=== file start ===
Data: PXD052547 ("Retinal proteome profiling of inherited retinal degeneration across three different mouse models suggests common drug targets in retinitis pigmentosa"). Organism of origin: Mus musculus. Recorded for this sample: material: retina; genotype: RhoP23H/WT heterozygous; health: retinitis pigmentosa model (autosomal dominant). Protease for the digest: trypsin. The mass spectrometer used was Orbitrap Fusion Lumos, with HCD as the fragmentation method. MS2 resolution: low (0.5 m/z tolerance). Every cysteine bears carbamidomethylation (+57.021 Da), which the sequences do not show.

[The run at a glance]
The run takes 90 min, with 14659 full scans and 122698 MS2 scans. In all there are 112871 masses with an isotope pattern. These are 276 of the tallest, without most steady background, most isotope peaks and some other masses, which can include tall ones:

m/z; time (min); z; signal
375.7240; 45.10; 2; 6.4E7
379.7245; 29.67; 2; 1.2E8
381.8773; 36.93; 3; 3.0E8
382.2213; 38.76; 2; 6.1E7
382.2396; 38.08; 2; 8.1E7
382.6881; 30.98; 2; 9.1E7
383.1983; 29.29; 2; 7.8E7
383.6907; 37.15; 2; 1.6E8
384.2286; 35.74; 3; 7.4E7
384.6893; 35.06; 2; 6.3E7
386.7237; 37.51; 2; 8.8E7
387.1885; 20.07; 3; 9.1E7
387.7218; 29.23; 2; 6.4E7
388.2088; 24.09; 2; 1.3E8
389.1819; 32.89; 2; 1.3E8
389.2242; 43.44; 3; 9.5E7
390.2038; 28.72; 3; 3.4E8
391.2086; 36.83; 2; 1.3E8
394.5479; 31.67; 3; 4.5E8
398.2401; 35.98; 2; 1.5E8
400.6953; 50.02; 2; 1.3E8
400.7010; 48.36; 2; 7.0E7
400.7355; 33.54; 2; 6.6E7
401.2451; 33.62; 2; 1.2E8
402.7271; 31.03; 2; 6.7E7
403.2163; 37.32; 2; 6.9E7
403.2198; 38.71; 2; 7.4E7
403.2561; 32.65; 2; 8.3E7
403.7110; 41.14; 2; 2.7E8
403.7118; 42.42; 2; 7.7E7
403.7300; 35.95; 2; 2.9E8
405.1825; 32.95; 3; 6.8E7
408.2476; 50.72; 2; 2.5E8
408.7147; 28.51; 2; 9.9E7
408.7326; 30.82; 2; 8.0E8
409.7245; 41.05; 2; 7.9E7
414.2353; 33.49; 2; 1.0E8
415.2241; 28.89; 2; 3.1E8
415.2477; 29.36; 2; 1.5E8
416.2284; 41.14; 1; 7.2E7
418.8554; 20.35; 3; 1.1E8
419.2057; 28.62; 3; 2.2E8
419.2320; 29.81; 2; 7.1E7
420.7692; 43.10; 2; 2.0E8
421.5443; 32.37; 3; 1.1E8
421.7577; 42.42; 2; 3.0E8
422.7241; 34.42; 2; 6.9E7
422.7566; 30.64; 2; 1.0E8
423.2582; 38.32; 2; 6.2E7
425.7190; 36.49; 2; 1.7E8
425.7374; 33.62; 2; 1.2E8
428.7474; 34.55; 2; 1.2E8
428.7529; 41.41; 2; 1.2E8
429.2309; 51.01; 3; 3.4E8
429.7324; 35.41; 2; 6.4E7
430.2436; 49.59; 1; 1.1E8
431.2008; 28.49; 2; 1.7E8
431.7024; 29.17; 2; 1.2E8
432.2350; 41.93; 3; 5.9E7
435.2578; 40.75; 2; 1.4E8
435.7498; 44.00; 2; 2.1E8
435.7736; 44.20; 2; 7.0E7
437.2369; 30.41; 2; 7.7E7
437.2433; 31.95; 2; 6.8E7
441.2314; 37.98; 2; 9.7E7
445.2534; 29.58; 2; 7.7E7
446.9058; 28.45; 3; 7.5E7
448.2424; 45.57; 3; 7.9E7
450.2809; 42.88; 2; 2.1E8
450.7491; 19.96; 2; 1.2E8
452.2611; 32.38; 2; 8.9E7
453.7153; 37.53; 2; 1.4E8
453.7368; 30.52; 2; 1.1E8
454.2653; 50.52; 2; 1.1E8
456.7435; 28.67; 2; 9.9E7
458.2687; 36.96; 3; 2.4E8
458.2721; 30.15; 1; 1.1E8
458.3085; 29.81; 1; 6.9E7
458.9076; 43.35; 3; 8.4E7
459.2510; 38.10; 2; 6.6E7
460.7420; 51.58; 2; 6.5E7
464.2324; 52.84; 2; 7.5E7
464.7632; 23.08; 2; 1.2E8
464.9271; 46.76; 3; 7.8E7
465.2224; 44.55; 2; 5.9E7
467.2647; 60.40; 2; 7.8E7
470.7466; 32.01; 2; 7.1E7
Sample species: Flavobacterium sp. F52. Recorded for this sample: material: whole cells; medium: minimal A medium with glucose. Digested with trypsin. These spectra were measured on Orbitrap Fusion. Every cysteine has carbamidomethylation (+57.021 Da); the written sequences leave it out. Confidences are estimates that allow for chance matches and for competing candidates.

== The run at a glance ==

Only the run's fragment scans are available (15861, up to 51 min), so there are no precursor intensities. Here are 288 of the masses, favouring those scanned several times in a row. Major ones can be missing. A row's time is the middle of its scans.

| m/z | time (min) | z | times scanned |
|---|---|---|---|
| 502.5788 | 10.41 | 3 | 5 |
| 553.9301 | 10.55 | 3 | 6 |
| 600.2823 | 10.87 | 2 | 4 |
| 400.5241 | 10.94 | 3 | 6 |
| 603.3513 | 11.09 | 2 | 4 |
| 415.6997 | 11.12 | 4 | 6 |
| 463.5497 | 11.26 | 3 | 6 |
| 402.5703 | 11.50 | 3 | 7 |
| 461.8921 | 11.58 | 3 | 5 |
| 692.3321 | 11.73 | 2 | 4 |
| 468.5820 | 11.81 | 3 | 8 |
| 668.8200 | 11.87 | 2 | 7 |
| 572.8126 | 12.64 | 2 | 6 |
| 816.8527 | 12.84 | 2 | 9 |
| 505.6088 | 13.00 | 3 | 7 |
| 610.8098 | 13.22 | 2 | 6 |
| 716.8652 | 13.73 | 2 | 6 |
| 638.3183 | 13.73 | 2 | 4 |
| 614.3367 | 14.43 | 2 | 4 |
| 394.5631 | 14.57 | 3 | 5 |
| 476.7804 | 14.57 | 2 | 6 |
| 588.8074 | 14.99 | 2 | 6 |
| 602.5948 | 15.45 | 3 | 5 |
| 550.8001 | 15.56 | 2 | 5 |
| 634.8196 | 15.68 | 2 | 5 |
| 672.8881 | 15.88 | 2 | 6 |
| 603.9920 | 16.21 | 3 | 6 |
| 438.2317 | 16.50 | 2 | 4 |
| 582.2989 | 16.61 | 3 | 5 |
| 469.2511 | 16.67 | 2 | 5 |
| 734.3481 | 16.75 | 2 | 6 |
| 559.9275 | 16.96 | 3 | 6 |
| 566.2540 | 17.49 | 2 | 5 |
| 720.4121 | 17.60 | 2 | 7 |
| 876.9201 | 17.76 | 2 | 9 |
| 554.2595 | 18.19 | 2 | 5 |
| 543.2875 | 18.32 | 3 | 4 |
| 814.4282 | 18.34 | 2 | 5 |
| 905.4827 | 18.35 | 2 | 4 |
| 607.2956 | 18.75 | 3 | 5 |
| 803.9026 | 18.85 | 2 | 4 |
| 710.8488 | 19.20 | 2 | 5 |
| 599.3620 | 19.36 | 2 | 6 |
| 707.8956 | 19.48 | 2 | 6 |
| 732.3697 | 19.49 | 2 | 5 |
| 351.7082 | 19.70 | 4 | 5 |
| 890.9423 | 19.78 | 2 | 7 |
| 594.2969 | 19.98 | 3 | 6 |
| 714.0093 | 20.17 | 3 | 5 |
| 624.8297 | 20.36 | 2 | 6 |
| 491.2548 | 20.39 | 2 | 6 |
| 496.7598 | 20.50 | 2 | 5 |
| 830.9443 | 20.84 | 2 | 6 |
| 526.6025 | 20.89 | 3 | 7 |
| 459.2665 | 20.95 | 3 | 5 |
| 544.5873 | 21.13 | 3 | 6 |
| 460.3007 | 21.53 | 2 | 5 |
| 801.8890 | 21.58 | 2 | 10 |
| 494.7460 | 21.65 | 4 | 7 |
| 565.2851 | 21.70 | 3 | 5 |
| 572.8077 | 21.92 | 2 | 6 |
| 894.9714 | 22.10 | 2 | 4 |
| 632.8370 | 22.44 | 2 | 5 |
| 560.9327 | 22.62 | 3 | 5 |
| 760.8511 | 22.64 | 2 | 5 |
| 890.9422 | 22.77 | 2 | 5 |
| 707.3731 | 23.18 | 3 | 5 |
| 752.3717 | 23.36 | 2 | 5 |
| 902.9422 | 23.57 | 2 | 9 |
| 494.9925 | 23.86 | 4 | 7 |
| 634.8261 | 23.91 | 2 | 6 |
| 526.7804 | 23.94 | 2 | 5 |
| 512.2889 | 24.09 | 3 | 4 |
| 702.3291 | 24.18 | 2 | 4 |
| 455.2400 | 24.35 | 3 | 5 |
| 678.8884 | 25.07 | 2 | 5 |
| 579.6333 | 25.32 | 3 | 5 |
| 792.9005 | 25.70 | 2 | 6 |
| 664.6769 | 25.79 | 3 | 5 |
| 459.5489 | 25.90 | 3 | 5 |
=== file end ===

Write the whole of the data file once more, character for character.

Data: PXD052547 ("Retinal proteome profiling of inherited retinal degeneration across three different mouse models suggests common drug targets in retinitis pigmentosa"). Organism of origin: Mus musculus. Recorded for this sample: material: retina; genotype: RhoP23H/WT heterozygous; health: retinitis pigmentosa model (autosomal dominant). Protease for the digest: trypsin. The mass spectrometer used was Orbitrap Fusion Lumos, with HCD as the fragmentation method. MS2 resolution: low (0.5 m/z tolerance). Every cysteine bears carbamidomethylation (+57.021 Da), which the sequences do not show.

[The run at a glance]
The run takes 90 min, with 14659 full scans and 122698 MS2 scans. In all there are 112871 masses with an isotope pattern. These are 276 of the tallest, without most steady background, most isotope peaks and some other masses, which can include tall ones:

m/z; time (min); z; signal
375.7240; 45.10; 2; 6.4E7
379.7245; 29.67; 2; 1.2E8
381.8773; 36.93; 3; 3.0E8
382.2213; 38.76; 2; 6.1E7
382.2396; 38.08; 2; 8.1E7
382.6881; 30.98; 2; 9.1E7
383.1983; 29.29; 2; 7.8E7
383.6907; 37.15; 2; 1.6E8
384.2286; 35.74; 3; 7.4E7
384.6893; 35.06; 2; 6.3E7
386.7237; 37.51; 2; 8.8E7
387.1885; 20.07; 3; 9.1E7
387.7218; 29.23; 2; 6.4E7
388.2088; 24.09; 2; 1.3E8
389.1819; 32.89; 2; 1.3E8
389.2242; 43.44; 3; 9.5E7
390.2038; 28.72; 3; 3.4E8
391.2086; 36.83; 2; 1.3E8
394.5479; 31.67; 3; 4.5E8
398.2401; 35.98; 2; 1.5E8
400.6953; 50.02; 2; 1.3E8
400.7010; 48.36; 2; 7.0E7
400.7355; 33.54; 2; 6.6E7
401.2451; 33.62; 2; 1.2E8
402.7271; 31.03; 2; 6.7E7
403.2163; 37.32; 2; 6.9E7
403.2198; 38.71; 2; 7.4E7
403.2561; 32.65; 2; 8.3E7
403.7110; 41.14; 2; 2.7E8
403.7118; 42.42; 2; 7.7E7
403.7300; 35.95; 2; 2.9E8
405.1825; 32.95; 3; 6.8E7
408.2476; 50.72; 2; 2.5E8
408.7147; 28.51; 2; 9.9E7
408.7326; 30.82; 2; 8.0E8
409.7245; 41.05; 2; 7.9E7
414.2353; 33.49; 2; 1.0E8
415.2241; 28.89; 2; 3.1E8
415.2477; 29.36; 2; 1.5E8
416.2284; 41.14; 1; 7.2E7
418.8554; 20.35; 3; 1.1E8
419.2057; 28.62; 3; 2.2E8
419.2320; 29.81; 2; 7.1E7
420.7692; 43.10; 2; 2.0E8
421.5443; 32.37; 3; 1.1E8
421.7577; 42.42; 2; 3.0E8
422.7241; 34.42; 2; 6.9E7
422.7566; 30.64; 2; 1.0E8
423.2582; 38.32; 2; 6.2E7
425.7190; 36.49; 2; 1.7E8
425.7374; 33.62; 2; 1.2E8
428.7474; 34.55; 2; 1.2E8
428.7529; 41.41; 2; 1.2E8
429.2309; 51.01; 3; 3.4E8
429.7324; 35.41; 2; 6.4E7
430.2436; 49.59; 1; 1.1E8
431.2008; 28.49; 2; 1.7E8
431.7024; 29.17; 2; 1.2E8
432.2350; 41.93; 3; 5.9E7
435.2578; 40.75; 2; 1.4E8
435.7498; 44.00; 2; 2.1E8
435.7736; 44.20; 2; 7.0E7
437.2369; 30.41; 2; 7.7E7
437.2433; 31.95; 2; 6.8E7
441.2314; 37.98; 2; 9.7E7
445.2534; 29.58; 2; 7.7E7
446.9058; 28.45; 3; 7.5E7
448.2424; 45.57; 3; 7.9E7
450.2809; 42.88; 2; 2.1E8
450.7491; 19.96; 2; 1.2E8
452.2611; 32.38; 2; 8.9E7
453.7153; 37.53; 2; 1.4E8
453.7368; 30.52; 2; 1.1E8
454.2653; 50.52; 2; 1.1E8
456.7435; 28.67; 2; 9.9E7
458.2687; 36.96; 3; 2.4E8
458.2721; 30.15; 1; 1.1E8
458.3085; 29.81; 1; 6.9E7
458.9076; 43.35; 3; 8.4E7
459.2510; 38.10; 2; 6.6E7
460.7420; 51.58; 2; 6.5E7
464.2324; 52.84; 2; 7.5E7
464.7632; 23.08; 2; 1.2E8
464.9271; 46.76; 3; 7.8E7
465.2224; 44.55; 2; 5.9E7
467.2647; 60.40; 2; 7.8E7
470.7466; 32.01; 2; 7.1E7
Sample species: Flavobacterium sp. F52. Recorded for this sample: material: whole cells; medium: minimal A medium with glucose. Digested with trypsin. These spectra were measured on Orbitrap Fusion. Every cysteine has carbamidomethylation (+57.021 Da); the written sequences leave it out. Confidences are estimates that allow for chance matches and for competing candidates.

== The run at a glance ==

Only the run's fragment scans are available (15861, up to 51 min), so there are no precursor intensities. Here are 288 of the masses, favouring those scanned several times in a row. Major ones can be missing. A row's time is the middle of its scans.

| m/z | time (min) | z | times scanned |
|---|---|---|---|
| 502.5788 | 10.41 | 3 | 5 |
| 553.9301 | 10.55 | 3 | 6 |
| 600.2823 | 10.87 | 2 | 4 |
| 400.5241 | 10.94 | 3 | 6 |
| 603.3513 | 11.09 | 2 | 4 |
| 415.6997 | 11.12 | 4 | 6 |
| 463.5497 | 11.26 | 3 | 6 |
| 402.5703 | 11.50 | 3 | 7 |
| 461.8921 | 11.58 | 3 | 5 |
| 692.3321 | 11.73 | 2 | 4 |
| 468.5820 | 11.81 | 3 | 8 |
| 668.8200 | 11.87 | 2 | 7 |
| 572.8126 | 12.64 | 2 | 6 |
| 816.8527 | 12.84 | 2 | 9 |
| 505.6088 | 13.00 | 3 | 7 |
| 610.8098 | 13.22 | 2 | 6 |
| 716.8652 | 13.73 | 2 | 6 |
| 638.3183 | 13.73 | 2 | 4 |
| 614.3367 | 14.43 | 2 | 4 |
| 394.5631 | 14.57 | 3 | 5 |
| 476.7804 | 14.57 | 2 | 6 |
| 588.8074 | 14.99 | 2 | 6 |
| 602.5948 | 15.45 | 3 | 5 |
| 550.8001 | 15.56 | 2 | 5 |
| 634.8196 | 15.68 | 2 | 5 |
| 672.8881 | 15.88 | 2 | 6 |
| 603.9920 | 16.21 | 3 | 6 |
| 438.2317 | 16.50 | 2 | 4 |
| 582.2989 | 16.61 | 3 | 5 |
| 469.2511 | 16.67 | 2 | 5 |
| 734.3481 | 16.75 | 2 | 6 |
| 559.9275 | 16.96 | 3 | 6 |
| 566.2540 | 17.49 | 2 | 5 |
| 720.4121 | 17.60 | 2 | 7 |
| 876.9201 | 17.76 | 2 | 9 |
| 554.2595 | 18.19 | 2 | 5 |
| 543.2875 | 18.32 | 3 | 4 |
| 814.4282 | 18.34 | 2 | 5 |
| 905.4827 | 18.35 | 2 | 4 |
| 607.2956 | 18.75 | 3 | 5 |
| 803.9026 | 18.85 | 2 | 4 |
| 710.8488 | 19.20 | 2 | 5 |
| 599.3620 | 19.36 | 2 | 6 |
| 707.8956 | 19.48 | 2 | 6 |
| 732.3697 | 19.49 | 2 | 5 |
| 351.7082 | 19.70 | 4 | 5 |
| 890.9423 | 19.78 | 2 | 7 |
| 594.2969 | 19.98 | 3 | 6 |
| 714.0093 | 20.17 | 3 | 5 |
| 624.8297 | 20.36 | 2 | 6 |
| 491.2548 | 20.39 | 2 | 6 |
| 496.7598 | 20.50 | 2 | 5 |
| 830.9443 | 20.84 | 2 | 6 |
| 526.6025 | 20.89 | 3 | 7 |
| 459.2665 | 20.95 | 3 | 5 |
| 544.5873 | 21.13 | 3 | 6 |
| 460.3007 | 21.53 | 2 | 5 |
| 801.8890 | 21.58 | 2 | 10 |
| 494.7460 | 21.65 | 4 | 7 |
| 565.2851 | 21.70 | 3 | 5 |
| 572.8077 | 21.92 | 2 | 6 |
| 894.9714 | 22.10 | 2 | 4 |
| 632.8370 | 22.44 | 2 | 5 |
| 560.9327 | 22.62 | 3 | 5 |
| 760.8511 | 22.64 | 2 | 5 |
| 890.9422 | 22.77 | 2 | 5 |
| 707.3731 | 23.18 | 3 | 5 |
| 752.3717 | 23.36 | 2 | 5 |
| 902.9422 | 23.57 | 2 | 9 |
| 494.9925 | 23.86 | 4 | 7 |
| 634.8261 | 23.91 | 2 | 6 |
| 526.7804 | 23.94 | 2 | 5 |
| 512.2889 | 24.09 | 3 | 4 |
| 702.3291 | 24.18 | 2 | 4 |
| 455.2400 | 24.35 | 3 | 5 |
| 678.8884 | 25.07 | 2 | 5 |
| 579.6333 | 25.32 | 3 | 5 |
| 792.9005 | 25.70 | 2 | 6 |
| 664.6769 | 25.79 | 3 | 5 |
| 459.5489 | 25.90 | 3 | 5 |